Among the animals rescued by Goleta's Wildlife Care Network are baby skunks.
Wildlife Care Network Settles into New Home
Volunteers Needed to Answer Calls About Orphaned and Injured Wild Animals
Monday, November 16, 2015
The curious young raccoon pushed its agile front toes through the cage’s mesh and looked at me quizzically as if to say, “Are you going to feed me?” If food was on its mind, it was out of luck. The timing of my recent tour of the Santa Barbara Wildlife Care Network’s (WCN) new headquarters in Goleta did not coincide with its feeding schedule.
Besides, I did not know how to prepare or administer the proper kind and amount of food to the little masked mammal. These are among the skills the nonprofit rehabilitation center on North Fairview teaches its volunteer helpers.
“We try to give animals a second chance,” says my guide, Julia Parker, animal affairs director. The state-certified facility, which opened here in 2012, primarily tends to injured or orphaned songbirds and seabirds, which amounted to roughly two-thirds of the 3,000 animals received in 2014 by the center. Mammals, skunks, and raccoons totaled about 130 last year, an average number says Parker.
Brandt’s cormorant and Western gull
“We’re not a sanctuary,” she explains, nor do they kill animals. The network’s top goals are to care for rescued babies until they can fend for themselves, and to help injured juveniles and adults regain their ability to survive in the wild. “The state Fish and Wildlife Department (F&W) gives us up to six months to prepare animals for reintroduction,” she says.
Depending on their ages, injury, and overall health, birds may take two to six weeks of care. Raccoons often require a full six months or more, with F&W approval. Wildlife Care Network also relies on donated time and care from area veterinarians, a few accredited home-care individuals, and, in cases of potential “ambassador animals,” partner zoos in San Diego and Santa Barbara, and the Ojai Raptor Center.
Parker, a former 25-year zoo employee, smiles and adds, “We have a deal with the Raptor Center. They take our birds of prey, and we take their songbirds.”
During the Refugio pipeline oil disaster earlier this year, Elaine Ibarra, the center’s only oil spill-trained staffer, worked with the state’s Oiled Wildlife Care Network (OWCN) on the recovery of some of the 270 birds collected. She stabilized seabirds for transfer to larger facilities. About 300 people also called the Goleta center to help, but none were trained or certified to deal with oil’s toxic elements. OWCN reported that as of October 18, only 50 birds had survived to be released.
Rehabilitated brown pelicans released at Haskell’s Beach post-Refugio oil spill.
Longtime Goletan Jackie Darbyshire, one of the few state-approved wild animal home-care providers in Santa Barbara County, also volunteers under the umbrella of Wildlife Care Network. The retired animal control officer, who specializes in rehabilitating skunks, weasels, and badgers, thinks these animals have suffered untrue and unfair public images, especially skunks.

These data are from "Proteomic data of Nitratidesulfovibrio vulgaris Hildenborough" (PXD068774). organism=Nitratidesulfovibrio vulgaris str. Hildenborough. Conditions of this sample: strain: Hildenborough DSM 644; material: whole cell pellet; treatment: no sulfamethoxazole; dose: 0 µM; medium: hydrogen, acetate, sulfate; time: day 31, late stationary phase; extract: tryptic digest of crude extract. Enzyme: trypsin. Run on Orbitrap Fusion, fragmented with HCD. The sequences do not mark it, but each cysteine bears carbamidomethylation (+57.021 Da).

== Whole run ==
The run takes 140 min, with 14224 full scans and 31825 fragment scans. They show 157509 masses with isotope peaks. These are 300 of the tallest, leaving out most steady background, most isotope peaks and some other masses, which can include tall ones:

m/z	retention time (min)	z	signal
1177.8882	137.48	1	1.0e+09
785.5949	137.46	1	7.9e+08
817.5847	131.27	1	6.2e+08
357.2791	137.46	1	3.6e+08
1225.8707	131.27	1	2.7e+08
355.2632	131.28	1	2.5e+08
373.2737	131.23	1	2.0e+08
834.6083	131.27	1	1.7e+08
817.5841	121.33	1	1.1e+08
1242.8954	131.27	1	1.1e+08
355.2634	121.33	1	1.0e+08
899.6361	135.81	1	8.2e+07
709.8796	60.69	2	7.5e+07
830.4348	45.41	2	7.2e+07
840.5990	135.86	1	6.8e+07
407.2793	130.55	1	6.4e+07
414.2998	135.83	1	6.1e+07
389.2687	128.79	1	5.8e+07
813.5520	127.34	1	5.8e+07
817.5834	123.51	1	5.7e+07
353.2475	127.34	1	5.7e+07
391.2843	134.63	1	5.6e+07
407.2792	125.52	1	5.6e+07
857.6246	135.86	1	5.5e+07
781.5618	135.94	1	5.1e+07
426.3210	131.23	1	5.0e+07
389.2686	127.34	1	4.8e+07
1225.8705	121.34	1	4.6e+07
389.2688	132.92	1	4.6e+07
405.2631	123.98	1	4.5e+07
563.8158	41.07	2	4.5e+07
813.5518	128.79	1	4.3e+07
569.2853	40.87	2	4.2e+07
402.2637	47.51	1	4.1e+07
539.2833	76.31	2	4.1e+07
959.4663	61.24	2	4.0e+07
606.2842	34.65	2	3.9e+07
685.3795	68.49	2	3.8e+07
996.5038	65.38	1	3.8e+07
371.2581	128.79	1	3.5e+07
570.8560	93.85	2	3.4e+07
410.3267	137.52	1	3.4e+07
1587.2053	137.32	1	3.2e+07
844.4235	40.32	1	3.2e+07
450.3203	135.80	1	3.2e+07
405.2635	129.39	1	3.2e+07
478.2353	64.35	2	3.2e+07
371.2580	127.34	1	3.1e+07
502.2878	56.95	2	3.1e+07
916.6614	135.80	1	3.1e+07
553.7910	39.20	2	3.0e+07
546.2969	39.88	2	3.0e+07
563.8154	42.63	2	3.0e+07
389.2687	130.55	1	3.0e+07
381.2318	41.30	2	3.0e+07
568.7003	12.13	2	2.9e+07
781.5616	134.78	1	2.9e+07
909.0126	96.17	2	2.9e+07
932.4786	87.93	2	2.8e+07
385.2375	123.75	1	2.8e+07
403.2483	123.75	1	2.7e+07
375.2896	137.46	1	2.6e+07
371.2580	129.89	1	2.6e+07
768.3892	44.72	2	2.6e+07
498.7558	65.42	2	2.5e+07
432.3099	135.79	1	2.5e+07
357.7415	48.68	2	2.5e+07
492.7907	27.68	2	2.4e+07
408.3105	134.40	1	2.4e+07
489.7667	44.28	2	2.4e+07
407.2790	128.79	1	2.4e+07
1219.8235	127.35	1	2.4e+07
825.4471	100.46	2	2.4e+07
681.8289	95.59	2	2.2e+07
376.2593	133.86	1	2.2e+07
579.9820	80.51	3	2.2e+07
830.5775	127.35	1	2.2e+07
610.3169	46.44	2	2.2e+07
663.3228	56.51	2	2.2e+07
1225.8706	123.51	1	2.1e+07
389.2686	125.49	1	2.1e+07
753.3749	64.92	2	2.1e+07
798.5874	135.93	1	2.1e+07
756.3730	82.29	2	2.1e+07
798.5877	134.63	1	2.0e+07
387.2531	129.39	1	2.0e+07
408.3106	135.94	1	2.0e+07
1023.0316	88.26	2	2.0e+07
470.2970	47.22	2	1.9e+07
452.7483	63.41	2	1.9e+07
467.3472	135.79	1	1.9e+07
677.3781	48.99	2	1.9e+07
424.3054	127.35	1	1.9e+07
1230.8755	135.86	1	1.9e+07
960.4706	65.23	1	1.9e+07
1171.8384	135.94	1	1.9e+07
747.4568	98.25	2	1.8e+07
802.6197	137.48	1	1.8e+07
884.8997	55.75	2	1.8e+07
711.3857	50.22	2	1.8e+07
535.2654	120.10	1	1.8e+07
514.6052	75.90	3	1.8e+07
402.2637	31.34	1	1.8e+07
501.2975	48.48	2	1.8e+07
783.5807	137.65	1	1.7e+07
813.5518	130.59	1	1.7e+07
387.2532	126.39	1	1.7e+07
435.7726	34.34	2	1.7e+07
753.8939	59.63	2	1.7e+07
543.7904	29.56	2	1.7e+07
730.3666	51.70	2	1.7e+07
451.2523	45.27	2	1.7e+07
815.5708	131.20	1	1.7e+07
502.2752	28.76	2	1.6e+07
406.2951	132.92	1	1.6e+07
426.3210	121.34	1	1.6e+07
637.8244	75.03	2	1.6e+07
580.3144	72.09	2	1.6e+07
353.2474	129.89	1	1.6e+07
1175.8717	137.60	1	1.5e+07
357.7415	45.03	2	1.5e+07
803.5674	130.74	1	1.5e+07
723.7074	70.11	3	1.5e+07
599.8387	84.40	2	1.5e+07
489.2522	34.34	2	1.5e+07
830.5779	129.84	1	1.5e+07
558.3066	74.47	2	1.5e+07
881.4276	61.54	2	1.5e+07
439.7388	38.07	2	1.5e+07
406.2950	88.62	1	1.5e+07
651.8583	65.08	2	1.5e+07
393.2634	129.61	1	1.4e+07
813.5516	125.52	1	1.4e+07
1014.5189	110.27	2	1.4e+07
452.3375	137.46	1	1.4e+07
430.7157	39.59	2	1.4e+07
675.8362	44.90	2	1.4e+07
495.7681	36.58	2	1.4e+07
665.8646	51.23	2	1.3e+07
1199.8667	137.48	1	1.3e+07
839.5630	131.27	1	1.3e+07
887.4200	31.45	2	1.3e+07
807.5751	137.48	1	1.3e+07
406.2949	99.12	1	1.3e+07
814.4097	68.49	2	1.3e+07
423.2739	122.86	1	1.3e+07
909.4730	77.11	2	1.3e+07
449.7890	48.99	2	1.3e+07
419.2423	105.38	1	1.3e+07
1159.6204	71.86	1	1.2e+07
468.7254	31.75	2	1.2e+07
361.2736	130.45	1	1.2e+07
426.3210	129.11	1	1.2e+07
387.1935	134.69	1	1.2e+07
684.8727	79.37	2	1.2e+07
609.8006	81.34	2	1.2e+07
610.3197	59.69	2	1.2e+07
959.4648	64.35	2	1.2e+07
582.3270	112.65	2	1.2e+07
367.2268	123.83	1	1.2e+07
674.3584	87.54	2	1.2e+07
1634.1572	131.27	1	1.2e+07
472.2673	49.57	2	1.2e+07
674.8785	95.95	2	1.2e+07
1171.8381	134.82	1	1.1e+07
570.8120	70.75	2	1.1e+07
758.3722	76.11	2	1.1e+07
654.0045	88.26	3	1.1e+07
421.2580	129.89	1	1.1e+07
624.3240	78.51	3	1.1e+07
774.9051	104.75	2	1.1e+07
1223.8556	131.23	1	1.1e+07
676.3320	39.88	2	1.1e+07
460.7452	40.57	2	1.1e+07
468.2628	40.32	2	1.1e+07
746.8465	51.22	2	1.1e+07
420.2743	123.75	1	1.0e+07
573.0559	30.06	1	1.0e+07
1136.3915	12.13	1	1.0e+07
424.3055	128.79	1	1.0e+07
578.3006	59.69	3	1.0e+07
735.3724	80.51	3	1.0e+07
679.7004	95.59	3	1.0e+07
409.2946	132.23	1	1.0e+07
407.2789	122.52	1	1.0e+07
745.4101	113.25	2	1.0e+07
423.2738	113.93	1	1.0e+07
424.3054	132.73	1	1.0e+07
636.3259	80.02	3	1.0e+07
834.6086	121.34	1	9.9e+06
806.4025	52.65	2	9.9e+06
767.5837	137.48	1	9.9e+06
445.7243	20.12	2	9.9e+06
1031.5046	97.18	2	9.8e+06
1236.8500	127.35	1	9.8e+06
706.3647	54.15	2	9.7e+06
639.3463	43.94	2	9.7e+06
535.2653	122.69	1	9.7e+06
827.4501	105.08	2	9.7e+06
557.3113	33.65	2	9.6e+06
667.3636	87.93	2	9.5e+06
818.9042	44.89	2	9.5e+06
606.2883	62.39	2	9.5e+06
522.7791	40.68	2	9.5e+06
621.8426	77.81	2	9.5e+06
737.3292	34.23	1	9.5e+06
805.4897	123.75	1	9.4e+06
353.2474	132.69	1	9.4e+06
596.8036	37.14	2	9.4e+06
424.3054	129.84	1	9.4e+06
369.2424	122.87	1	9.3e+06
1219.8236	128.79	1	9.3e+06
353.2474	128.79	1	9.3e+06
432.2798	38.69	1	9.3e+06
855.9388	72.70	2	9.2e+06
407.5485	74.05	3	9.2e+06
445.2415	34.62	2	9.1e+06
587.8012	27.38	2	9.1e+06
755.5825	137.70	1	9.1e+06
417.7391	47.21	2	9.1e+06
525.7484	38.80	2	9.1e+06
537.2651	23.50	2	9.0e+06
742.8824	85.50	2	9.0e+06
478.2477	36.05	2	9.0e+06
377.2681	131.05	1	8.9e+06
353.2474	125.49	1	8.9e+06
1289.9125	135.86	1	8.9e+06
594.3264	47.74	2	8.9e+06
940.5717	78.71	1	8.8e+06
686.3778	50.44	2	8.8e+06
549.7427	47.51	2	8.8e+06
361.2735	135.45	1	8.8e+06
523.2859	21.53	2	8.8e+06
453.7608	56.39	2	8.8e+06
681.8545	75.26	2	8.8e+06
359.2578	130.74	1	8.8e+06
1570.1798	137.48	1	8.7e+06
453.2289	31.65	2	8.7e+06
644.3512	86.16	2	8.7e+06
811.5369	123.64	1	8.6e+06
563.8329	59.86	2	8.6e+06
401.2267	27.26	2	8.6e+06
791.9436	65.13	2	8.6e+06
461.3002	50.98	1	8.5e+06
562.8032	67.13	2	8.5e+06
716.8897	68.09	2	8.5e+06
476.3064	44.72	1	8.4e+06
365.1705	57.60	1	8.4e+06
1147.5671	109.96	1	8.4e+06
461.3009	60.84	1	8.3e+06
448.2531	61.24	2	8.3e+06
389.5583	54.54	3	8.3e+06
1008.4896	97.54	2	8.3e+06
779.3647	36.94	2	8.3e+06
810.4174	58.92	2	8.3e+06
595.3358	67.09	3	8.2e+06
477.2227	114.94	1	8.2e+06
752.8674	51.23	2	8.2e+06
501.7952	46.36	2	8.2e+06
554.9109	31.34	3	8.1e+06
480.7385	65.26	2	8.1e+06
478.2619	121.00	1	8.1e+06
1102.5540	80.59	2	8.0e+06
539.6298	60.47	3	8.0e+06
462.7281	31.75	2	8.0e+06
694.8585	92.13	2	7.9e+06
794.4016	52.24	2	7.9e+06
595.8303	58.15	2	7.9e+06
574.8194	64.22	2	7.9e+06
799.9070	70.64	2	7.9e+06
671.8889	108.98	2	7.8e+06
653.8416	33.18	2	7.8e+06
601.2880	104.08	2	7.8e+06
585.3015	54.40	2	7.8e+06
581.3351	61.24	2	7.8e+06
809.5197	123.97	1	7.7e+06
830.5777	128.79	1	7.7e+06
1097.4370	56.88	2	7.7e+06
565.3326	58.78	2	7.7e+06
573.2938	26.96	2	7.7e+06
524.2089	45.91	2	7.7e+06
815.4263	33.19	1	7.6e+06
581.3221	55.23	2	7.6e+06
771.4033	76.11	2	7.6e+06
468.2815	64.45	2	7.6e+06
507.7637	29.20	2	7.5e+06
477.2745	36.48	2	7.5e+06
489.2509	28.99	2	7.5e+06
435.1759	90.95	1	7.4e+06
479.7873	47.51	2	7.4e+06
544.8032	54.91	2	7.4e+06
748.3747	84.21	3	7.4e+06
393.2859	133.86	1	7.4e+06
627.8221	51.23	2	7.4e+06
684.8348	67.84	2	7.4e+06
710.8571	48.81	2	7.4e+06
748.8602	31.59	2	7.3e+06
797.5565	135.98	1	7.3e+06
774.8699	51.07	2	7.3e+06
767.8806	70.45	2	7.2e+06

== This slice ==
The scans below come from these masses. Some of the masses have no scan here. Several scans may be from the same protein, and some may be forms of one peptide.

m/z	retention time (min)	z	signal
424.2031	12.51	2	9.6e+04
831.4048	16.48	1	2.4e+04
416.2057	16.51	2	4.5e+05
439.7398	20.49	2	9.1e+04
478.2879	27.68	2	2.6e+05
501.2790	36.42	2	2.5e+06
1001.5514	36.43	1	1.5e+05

Skunks are usually shy, nocturnal animals, she says, except in the December-January mating season “when competition among themselves can become violent.” They feed on bugs, grubs, rodents, and even poisonous snakes. “Skunks can withstand 10 times the venom that would harm humans,” says Darbyshire. She also dismisses the idea of tomato juice neutralizing the animals’ spray as a folk myth.
Contrary to their stereotype, skunks do not spray without provocation, adds the rehab veteran of 40-plus years. A rare few learn to hold back even when surrounded by noisy humans. For years a skunk named Curly, whose scent glands were never removed, was her educational assistant. Even when school children made all kinds of noise around him, she says, he did not react defensively.
The recently deceased Curly was a true animal ambassador, in Darbyshire’s opinion. She still grows misty talking about him.
Baby possum rescue
Staff and volunteers seek to teach the public the value of knowing and respecting all wild animals, both in their native habitats and in the built environment. Not feeding them, either by removing outdoor pet food sources or by using inaccessible garbage bins, prevents foraging habits that could create a nuisance animal. “In the long run, you really are doing them no favors,” says Darbyshire. “As a rehabber I can personally attest to the damage caused because I (often) end up with the casualties.”
The nonprofit center responds to around 10,000 calls a year to rescue wild creatures, reports Palmer. She adds that due to inadequate resources and staffing, help sometimes is too slow in coming. Sadly she recalls, “A recent caller sat with an injured seabird for two hours waiting for a volunteer to arrive.”
However, the fact that someone cared enough to call and wait that long heartens her. “I’ve a renewed hope for humanity due to my job here,” she says.
Through visits to schools, area fairs, and when arranged in advance, tours of the still under-construction center Parker hopes to raise awareness of Wildlife Care Network‘s services, expand its education outreach, and recruit more new volunteers. A new executive director has also been hired and should be on the job by the time this column is published
“We have very generous donors,” Parker says. However, what she would really like is to have more troops — they must be at least 18 (if not accompanied by an adult) — for animal transport and care, rescues, data input, running the office, and fundraising events, among the nonprofit’s endless tasks. Yes, regular monitoring of the center’s helpline ( 681-1080) is also a priority.